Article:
Congress calls for clarity on decisions to insource
- By Matthew Weigelt
- Dec 20, 2012
Congress wants more clarity on how agencies decide whether to insource work being performed by a small business, according to the defense authorization conference report released Dec. 19.
The final version of the fiscal 2013 National Defense Authorization Act , which the House approved by a vote of 315-107 late on Dec. 20, would require the Office of Management and Budget to publish procedures and methods for agencies to use when deciding whether to insource a small-business contractor’s work. Officials would also have to share how they determined which contracts to consider for potential conversion.
Individual agencies would have to publish their procedures if they develop agency-specific approaches to identifying critical functions, which are defined as work that is “necessary to the agency being able to effectively perform and maintain control of its mission and operations.”
The Office of Federal Procurement Policy released a policy letter in 2011 telling agencies to decide case-by-case whether work should be performed by their own employees rather than contractors.
Overall, though, a recent survey of more than 40 senior federal officials found the insourcing vs. outsourcing debate has stabilized in the middle. In the past two years, 62 percent of respondents said the use of contractors in acquisition has remained relatively the same. Furthermore, 67 percent expect little change in the coming two years. Only 7 percent said their use of contractors has increased since 2010, and 8 percent foresee further increases. Some officials said the budget crunch has played a part in the stasis because they lack the money and clarity to make solid plans.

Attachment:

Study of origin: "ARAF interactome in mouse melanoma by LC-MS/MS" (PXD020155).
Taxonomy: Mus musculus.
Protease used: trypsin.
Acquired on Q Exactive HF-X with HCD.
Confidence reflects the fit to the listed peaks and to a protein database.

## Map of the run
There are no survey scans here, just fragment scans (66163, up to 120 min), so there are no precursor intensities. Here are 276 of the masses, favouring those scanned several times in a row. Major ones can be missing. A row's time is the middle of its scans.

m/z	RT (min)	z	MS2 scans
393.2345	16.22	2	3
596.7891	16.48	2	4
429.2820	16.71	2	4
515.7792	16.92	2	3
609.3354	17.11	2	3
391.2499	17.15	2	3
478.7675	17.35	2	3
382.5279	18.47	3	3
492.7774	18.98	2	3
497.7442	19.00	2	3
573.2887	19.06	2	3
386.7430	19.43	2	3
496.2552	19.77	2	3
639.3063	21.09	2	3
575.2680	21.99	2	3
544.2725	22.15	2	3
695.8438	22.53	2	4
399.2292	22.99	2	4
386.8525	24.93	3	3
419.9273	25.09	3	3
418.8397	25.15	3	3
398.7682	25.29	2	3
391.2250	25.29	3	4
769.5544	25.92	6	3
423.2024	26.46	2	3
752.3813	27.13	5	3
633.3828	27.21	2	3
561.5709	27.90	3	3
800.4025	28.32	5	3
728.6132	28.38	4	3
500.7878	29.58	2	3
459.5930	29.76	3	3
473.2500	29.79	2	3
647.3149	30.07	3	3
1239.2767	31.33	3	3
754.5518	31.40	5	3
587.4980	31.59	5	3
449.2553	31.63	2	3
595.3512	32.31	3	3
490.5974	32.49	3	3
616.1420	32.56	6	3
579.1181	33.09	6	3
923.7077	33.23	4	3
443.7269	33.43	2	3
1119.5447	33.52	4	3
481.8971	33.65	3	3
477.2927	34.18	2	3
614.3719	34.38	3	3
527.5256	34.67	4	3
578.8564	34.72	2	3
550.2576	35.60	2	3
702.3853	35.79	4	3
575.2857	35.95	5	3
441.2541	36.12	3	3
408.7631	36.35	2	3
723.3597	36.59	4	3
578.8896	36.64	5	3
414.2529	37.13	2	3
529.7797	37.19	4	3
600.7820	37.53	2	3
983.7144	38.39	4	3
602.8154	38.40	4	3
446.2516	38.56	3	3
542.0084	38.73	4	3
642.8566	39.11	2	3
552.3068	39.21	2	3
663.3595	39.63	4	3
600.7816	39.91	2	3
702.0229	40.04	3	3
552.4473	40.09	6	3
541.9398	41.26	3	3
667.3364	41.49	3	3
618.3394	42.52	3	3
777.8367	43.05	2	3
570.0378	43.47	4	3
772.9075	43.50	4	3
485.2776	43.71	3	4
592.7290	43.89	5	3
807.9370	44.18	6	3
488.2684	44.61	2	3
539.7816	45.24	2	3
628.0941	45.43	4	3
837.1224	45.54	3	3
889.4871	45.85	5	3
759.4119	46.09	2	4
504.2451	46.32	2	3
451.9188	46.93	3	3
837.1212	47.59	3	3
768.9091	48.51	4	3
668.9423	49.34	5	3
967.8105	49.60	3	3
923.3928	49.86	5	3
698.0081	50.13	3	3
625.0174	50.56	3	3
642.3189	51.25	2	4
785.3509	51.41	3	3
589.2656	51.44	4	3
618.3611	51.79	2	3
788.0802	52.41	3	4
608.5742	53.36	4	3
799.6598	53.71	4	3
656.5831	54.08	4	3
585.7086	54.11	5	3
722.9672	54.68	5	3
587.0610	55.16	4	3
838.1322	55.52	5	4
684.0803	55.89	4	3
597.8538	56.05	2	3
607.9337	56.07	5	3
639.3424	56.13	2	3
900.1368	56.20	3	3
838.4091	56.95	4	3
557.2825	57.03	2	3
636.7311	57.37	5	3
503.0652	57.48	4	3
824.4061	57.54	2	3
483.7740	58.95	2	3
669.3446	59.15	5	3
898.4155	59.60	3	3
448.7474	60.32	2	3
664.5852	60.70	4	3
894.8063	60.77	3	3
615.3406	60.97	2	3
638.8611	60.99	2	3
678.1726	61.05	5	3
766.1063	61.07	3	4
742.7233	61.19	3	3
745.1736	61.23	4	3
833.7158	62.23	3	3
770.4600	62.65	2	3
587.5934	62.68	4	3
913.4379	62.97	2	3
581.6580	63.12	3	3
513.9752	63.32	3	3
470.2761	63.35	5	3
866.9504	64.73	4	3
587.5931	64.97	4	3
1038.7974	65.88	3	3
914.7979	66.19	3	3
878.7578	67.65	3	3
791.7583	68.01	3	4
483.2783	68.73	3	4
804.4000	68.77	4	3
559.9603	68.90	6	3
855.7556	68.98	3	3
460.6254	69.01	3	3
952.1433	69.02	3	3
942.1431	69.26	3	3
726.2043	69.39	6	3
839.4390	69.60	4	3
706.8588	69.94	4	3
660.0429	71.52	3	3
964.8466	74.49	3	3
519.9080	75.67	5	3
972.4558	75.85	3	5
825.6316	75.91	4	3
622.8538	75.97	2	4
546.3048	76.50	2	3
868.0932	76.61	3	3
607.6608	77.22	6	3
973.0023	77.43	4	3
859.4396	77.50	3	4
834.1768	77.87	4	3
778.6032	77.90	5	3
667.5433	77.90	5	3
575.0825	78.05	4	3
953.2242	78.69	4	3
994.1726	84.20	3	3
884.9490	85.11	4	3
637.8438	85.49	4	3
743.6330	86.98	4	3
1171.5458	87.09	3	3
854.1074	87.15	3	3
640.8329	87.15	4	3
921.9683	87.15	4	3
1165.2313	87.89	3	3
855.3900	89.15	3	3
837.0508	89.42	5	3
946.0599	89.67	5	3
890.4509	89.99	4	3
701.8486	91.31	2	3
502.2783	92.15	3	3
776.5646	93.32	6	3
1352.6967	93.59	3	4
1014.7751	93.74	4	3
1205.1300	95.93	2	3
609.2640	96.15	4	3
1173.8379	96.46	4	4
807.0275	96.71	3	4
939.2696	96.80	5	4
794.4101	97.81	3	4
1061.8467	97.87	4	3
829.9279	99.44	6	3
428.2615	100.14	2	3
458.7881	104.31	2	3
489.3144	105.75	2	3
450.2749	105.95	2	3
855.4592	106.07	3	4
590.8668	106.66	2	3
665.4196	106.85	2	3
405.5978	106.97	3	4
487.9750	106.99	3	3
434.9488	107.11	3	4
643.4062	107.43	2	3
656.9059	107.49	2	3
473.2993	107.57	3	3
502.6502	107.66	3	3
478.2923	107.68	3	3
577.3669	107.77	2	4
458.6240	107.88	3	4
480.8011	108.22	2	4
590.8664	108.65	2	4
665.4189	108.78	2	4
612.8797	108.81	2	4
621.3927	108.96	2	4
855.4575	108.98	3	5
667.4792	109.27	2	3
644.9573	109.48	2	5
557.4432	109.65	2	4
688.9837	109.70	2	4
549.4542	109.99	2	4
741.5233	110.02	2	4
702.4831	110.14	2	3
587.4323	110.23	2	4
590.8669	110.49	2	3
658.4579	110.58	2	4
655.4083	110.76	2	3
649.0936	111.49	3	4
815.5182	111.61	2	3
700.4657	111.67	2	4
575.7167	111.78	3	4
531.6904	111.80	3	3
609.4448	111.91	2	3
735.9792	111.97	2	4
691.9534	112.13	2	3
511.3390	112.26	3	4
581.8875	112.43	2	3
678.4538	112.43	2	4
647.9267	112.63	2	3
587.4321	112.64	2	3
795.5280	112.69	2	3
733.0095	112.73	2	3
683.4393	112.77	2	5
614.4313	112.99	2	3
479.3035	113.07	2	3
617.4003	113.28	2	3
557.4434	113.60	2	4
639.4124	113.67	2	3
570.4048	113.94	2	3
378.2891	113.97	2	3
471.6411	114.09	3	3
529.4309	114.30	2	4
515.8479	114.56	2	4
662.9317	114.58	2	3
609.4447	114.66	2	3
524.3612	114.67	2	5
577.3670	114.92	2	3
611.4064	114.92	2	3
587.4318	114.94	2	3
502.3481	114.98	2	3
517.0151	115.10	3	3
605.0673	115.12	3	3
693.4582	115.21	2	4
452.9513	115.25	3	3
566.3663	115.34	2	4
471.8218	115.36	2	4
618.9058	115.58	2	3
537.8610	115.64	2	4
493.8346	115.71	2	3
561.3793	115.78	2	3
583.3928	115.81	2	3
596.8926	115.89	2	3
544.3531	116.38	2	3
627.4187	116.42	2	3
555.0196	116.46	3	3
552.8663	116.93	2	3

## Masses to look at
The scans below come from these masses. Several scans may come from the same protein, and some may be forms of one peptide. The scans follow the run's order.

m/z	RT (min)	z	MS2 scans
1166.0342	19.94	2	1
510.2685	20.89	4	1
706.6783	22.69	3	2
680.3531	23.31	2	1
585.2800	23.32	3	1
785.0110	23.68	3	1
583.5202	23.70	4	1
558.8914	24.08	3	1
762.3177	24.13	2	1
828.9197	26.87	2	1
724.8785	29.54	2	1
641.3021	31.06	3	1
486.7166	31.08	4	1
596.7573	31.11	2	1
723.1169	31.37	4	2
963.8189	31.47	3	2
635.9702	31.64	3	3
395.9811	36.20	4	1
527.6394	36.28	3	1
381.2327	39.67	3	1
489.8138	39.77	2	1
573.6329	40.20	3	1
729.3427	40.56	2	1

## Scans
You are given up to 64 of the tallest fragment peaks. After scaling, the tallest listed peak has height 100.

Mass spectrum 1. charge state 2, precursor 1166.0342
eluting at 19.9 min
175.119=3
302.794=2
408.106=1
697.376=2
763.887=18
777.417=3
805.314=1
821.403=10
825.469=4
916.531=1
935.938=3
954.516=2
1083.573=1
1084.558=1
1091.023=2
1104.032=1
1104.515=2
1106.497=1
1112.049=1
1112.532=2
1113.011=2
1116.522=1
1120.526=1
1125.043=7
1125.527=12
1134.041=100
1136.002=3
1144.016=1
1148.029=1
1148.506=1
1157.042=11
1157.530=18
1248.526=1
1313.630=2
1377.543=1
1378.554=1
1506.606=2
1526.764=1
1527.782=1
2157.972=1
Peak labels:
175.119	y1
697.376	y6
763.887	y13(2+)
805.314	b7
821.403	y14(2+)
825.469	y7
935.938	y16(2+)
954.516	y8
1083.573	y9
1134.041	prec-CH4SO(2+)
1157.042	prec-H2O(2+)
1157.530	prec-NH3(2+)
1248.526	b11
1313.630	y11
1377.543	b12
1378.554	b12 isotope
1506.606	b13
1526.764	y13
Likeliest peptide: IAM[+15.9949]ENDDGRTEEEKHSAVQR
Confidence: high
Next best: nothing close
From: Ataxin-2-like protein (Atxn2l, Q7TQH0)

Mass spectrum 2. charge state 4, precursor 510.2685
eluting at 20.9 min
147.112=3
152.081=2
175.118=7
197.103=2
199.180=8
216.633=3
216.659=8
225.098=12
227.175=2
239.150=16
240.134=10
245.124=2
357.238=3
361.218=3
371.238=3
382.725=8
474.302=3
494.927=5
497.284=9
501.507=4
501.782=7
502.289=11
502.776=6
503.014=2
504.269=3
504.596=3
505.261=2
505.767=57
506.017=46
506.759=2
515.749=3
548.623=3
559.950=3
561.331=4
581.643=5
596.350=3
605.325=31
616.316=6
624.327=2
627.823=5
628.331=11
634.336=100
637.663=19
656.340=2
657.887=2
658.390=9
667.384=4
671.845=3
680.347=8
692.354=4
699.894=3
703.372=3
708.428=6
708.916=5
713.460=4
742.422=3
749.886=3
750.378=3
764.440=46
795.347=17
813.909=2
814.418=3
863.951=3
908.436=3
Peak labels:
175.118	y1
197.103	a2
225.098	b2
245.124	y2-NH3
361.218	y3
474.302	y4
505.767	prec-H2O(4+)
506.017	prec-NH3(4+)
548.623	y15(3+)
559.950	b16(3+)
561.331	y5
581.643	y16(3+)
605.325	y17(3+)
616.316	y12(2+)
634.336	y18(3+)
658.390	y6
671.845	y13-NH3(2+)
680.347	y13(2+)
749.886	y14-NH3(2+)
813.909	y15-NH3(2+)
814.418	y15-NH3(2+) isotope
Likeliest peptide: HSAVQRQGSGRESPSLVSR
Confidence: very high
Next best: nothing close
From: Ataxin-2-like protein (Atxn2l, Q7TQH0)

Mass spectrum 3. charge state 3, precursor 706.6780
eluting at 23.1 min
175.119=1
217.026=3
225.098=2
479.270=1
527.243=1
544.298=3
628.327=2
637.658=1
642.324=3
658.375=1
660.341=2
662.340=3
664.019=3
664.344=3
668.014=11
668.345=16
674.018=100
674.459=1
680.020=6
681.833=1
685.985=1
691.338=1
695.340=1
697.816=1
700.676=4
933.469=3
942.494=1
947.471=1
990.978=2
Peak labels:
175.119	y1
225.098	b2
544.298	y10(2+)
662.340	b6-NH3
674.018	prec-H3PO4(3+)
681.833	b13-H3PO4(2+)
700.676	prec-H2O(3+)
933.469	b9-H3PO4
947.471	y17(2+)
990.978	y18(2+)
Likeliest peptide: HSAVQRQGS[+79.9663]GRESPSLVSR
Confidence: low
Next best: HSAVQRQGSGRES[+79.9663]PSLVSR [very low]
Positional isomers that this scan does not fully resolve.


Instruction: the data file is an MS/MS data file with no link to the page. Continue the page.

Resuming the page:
“With government [full-time equivalents], you are invested,” one survey respondent said. “With contractors, you have more flexibility to meet your needs and then let them go.”
The question of insourcing caused a ruckus in the acquisition community in 2010 and 2011 as agencies were encouraged to do more for themselves. Companies saw the shift as a loss of jobs, while others favored it as way to put the government back in control of its own operations.
In 2011, OFPP defined the jobs that only a federal employee can perform and the work closely associated with those jobs. But the survey found those definitions “only marginally useful in helping agencies making improved resource decisions.”
The Senate still must approve the conference report and then send the final defense bill to President Barack Obama to be signed into law. A vote on the conference report is scheduled for 1 p.m. on Dec. 21.
Matthew Weigelt is a freelance journalist who writes about acquisition and procurement.